Delightful DIYS // Iphoneography

Let me start off by saying I’m quite sure that I’m not the best teacher on this subject. I don’t consider myself the best photographer, Thomas has taught me so much through our journey together, but I still have a lot to learn. With that said, so many great photographers out there are so clingy to their “secrets” that it’s challenging for anyone else to grow (and hey, even if someone does share their secrets, it’s not like their handing over their style, technique or personal touches). So I want to share what I DO know, and hopefully some of you’ll pull something outta this… With iphoneography (or androidopgraphy or whatever) being so HUGE right now and so assessable (compared to say, a fancy DSLR camera)… it’s fun to see what we are capable of. READY and go!

1. LIGHTING Really, iphoneography follows the same rules as any type of photography. And there’s a reason why you always see this as the first and most important “tip” to getting good photos – Because lighting is KEY. Natural light is best, or at least use “white” light. Over-cast days are best outside, or place your subject in moderate shade. Inside, your subject should be facing the window (rather than against it).
2. COMPOSE your shot. Just the same as you would with clients, pose your food or product (or yourself). When I take photos of my breakfast (ok, this is embarrassing to admit) I run it upstairs, put it on my shop table facing the window, position my meal and utensils then shoot. It’s a hassle really, but the result is more rewarding that simply snapping a quick photo just after whipping it up and putting it on the boring ‘ol cream-colored, scratched up counter in our badly-lit kitchen.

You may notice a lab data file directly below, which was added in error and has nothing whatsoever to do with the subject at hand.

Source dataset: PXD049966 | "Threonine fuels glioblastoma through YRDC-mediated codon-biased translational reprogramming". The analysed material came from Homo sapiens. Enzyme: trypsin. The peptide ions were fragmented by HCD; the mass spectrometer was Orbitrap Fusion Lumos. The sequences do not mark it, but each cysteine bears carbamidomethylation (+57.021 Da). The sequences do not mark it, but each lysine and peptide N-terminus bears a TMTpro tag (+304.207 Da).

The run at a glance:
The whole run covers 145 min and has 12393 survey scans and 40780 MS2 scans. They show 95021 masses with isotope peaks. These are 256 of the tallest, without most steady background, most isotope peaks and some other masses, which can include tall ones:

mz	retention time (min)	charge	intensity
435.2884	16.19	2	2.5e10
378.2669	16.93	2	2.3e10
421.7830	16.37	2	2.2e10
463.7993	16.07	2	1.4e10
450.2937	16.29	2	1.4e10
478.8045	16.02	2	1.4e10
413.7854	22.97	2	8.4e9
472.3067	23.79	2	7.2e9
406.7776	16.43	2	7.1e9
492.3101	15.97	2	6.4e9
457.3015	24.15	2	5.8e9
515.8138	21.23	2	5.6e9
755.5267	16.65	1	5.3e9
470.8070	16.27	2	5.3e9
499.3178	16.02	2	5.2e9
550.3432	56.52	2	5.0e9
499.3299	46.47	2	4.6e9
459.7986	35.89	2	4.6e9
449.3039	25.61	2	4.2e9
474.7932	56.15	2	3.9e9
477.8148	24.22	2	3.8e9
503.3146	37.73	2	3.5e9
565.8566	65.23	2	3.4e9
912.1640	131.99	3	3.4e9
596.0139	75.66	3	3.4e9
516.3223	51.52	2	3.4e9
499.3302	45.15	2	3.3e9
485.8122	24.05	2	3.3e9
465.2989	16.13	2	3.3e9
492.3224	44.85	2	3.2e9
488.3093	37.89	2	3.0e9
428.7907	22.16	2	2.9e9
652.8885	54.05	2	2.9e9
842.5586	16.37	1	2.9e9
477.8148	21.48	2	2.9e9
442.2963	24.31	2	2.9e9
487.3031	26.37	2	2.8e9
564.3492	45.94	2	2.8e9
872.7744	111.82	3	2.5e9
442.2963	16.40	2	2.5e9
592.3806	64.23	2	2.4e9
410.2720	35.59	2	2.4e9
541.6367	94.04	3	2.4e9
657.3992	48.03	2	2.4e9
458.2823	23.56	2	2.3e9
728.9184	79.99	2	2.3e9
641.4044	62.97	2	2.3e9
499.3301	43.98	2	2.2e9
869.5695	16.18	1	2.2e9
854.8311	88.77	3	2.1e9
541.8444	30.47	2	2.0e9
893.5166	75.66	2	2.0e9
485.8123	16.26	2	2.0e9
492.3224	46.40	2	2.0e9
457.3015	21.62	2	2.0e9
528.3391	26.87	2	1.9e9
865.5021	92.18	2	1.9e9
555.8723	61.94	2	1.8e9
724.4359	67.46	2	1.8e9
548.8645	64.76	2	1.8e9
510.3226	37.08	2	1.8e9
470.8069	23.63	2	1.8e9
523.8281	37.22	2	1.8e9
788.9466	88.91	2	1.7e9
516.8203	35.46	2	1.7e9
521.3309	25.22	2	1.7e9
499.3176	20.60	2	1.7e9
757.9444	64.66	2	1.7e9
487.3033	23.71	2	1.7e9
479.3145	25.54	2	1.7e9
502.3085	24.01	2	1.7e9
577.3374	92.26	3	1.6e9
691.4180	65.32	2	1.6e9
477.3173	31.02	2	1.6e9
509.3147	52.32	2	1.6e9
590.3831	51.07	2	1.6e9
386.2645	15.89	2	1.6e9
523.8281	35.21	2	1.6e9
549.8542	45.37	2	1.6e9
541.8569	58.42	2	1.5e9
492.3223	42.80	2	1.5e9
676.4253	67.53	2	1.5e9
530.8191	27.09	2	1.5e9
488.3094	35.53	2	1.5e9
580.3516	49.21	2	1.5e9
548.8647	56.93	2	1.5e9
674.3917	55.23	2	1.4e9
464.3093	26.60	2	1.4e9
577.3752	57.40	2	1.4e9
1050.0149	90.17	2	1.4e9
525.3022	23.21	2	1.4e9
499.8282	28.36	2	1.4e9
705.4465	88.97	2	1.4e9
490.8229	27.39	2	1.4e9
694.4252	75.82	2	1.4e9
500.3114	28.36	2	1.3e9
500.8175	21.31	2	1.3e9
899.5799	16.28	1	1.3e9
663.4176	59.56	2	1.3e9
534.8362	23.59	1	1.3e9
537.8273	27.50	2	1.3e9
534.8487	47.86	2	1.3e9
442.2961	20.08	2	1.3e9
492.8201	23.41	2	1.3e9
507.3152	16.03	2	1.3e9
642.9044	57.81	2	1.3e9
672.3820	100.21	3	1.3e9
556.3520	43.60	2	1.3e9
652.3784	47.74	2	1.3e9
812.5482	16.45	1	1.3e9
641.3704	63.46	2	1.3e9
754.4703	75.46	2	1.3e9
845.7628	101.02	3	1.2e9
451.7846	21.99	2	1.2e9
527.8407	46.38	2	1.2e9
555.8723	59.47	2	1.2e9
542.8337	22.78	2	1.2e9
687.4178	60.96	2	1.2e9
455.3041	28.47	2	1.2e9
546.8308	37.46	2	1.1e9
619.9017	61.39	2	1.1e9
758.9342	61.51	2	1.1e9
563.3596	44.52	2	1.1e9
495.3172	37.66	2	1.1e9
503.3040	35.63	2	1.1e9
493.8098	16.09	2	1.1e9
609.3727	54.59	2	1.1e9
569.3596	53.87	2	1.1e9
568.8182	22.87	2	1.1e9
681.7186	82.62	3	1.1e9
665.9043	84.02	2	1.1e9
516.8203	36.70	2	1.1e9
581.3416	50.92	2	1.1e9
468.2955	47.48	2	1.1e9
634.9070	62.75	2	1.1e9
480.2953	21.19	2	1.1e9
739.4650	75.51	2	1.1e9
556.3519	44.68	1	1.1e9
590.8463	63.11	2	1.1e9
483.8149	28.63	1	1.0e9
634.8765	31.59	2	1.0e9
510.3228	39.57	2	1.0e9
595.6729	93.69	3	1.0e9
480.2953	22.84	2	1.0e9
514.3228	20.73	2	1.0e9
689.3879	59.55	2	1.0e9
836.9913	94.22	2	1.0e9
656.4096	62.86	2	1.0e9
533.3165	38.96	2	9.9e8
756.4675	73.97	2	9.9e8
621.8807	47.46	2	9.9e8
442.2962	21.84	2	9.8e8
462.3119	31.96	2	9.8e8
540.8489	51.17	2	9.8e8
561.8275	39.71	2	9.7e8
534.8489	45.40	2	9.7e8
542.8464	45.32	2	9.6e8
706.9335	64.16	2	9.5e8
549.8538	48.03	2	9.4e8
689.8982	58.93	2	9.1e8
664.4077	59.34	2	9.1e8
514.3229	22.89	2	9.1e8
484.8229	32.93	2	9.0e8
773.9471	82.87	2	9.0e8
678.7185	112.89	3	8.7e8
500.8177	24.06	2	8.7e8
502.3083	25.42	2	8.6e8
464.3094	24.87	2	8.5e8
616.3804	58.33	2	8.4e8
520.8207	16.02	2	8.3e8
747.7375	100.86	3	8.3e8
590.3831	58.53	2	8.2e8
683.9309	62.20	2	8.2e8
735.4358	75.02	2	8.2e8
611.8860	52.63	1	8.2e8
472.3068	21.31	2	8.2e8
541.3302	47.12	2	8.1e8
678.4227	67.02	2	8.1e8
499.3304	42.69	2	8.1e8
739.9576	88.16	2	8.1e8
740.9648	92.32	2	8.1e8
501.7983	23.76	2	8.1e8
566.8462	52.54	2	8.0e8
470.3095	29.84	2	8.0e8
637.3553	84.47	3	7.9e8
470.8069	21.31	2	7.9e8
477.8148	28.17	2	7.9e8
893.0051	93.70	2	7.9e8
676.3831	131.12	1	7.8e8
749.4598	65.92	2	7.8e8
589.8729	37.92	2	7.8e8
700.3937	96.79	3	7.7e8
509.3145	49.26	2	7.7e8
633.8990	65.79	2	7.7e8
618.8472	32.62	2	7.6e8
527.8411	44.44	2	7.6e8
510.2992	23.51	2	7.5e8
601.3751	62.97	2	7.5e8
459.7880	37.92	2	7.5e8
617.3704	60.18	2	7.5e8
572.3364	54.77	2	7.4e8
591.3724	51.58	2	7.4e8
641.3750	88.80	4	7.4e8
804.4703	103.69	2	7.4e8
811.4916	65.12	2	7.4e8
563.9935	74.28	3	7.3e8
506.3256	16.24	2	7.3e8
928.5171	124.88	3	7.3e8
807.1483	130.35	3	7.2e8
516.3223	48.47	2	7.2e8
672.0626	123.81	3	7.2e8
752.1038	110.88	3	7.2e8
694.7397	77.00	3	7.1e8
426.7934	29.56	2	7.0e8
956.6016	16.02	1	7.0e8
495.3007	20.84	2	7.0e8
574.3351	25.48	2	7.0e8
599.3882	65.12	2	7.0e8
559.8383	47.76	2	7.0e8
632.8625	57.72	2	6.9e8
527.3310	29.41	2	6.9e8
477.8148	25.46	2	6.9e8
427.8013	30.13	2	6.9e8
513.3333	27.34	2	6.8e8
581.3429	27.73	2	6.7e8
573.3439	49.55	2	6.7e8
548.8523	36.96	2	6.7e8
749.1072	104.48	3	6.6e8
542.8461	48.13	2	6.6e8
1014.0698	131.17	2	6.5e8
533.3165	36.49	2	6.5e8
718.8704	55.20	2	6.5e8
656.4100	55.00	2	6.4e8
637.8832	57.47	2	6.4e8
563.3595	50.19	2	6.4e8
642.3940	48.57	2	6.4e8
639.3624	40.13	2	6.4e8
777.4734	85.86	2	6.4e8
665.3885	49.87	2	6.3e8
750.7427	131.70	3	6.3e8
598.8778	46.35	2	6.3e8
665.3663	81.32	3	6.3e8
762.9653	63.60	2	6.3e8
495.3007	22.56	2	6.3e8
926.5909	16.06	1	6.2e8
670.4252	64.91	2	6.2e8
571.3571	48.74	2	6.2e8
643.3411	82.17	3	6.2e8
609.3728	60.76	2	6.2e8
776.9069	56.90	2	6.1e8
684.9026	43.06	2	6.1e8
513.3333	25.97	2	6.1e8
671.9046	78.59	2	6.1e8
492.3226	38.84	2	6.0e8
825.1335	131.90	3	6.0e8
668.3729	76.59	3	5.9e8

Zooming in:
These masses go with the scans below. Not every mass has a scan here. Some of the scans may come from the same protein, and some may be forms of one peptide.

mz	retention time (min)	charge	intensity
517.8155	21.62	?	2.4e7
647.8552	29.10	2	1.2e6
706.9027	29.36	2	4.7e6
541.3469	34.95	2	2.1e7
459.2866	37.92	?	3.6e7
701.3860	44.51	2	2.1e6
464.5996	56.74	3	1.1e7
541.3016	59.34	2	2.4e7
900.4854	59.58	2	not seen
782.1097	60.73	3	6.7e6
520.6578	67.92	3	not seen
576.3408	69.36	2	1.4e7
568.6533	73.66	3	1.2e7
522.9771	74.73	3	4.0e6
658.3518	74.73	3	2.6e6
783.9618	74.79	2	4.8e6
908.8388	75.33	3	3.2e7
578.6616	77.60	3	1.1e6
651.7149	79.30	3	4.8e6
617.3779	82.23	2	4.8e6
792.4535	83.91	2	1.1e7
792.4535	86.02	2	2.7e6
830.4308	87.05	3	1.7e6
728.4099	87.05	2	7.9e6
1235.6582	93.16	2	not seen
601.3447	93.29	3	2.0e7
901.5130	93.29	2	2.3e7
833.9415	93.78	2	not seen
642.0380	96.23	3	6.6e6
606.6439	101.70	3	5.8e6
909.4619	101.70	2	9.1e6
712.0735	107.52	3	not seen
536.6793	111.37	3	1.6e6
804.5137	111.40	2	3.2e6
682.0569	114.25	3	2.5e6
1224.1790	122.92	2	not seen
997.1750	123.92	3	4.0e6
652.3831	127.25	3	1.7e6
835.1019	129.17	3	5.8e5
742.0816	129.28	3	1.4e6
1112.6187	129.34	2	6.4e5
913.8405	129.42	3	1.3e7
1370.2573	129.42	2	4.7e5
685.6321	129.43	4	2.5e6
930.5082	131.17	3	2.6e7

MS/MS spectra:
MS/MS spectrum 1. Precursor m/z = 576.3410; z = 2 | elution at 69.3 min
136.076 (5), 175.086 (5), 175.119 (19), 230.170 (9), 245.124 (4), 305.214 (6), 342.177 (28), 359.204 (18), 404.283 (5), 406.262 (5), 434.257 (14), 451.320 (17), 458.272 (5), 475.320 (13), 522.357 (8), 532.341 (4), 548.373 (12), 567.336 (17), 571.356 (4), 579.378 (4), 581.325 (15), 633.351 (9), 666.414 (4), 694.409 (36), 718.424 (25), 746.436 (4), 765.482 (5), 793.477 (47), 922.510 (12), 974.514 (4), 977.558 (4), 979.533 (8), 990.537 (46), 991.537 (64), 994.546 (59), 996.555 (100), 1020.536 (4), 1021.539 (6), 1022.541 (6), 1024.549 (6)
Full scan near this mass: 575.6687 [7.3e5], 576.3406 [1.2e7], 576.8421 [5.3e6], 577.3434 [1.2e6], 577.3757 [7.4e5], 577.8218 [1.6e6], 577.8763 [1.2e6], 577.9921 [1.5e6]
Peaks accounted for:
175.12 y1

3. TAKE MULTIPLE SHOTS I’m talkin’, at least 10 but up to 30+ photos. Take as many as you have the patience for. Why? Because camera-phones do not have fast shutter speeds, so there’s a good chance most of your shots will be blurry. Take TOO MANY to ensure at least one good shot.
4. REVIEW Before destroying your strategically placed setup, check your photos and see if all is well. I’ve often missed annoying mishaps like a mug facing a strange direction or the cat licking her privates in the background. MM-HMM.
5. ENHANCE If you got a good photo, make it even BETTER. Brighten, sharpen and straighten. Get creative with your CROP. Sometimes closing in on a subject or turning an image upside down adds texture to a photo! I’ll sometimes edit my photos on the computer, with Adobe Photoshop CS3 or VSCO Film for best results… but if I’m just uploading them straight to instagram, I will use the apps on my phone. There are a TON of good ones, but my favs are Snapseed, VSCOCAM and Blender. On the subject of these apps…

  • Snapseed costs a little more than most apps, $4.99 to be exact… but its worth it. It’s a great substitute for Adobe Photoshop, it’s great for straightening, brightening and sharpening. There is also a Lightroom function where you can brighten specific spots rather than the entire image. advanced Tiltshift, intricate adjustment options and bulit-in filters make this app a must.
  • VSCOCAM is great if you want incorporate vintage tones (actually, it emulates the look of film). With VSCOCAM, you can use the built in filters or make smaller adjustments  with the tool section. I recommend making your minor adjustments prior to adding the VSCOCAM filters (even if you edit solely in VSCOCAM)
  • Blender is a great app if you add a filter to an image that you like, but feel is too strong. Place the overly-enhanced image on one end of the scale/slider, and the original on the other and create a happy medium in-between. There or also layering/blending options for further fun effects.

{ There are some other good editing apps too, like Filterstorm (editor), Squaready (framer), Camera+ (for filters), AnalogColor (for filters), Framemagic (collage-making) and Mopho to order prints of your instagrams. }

A lot of my images colors are dull and muted initially. But the the possibilities are in the post-processing. First enhance an image with brightness and sharpening, then and contrast. After that, add in your tilt-shift or filters to give the image flare!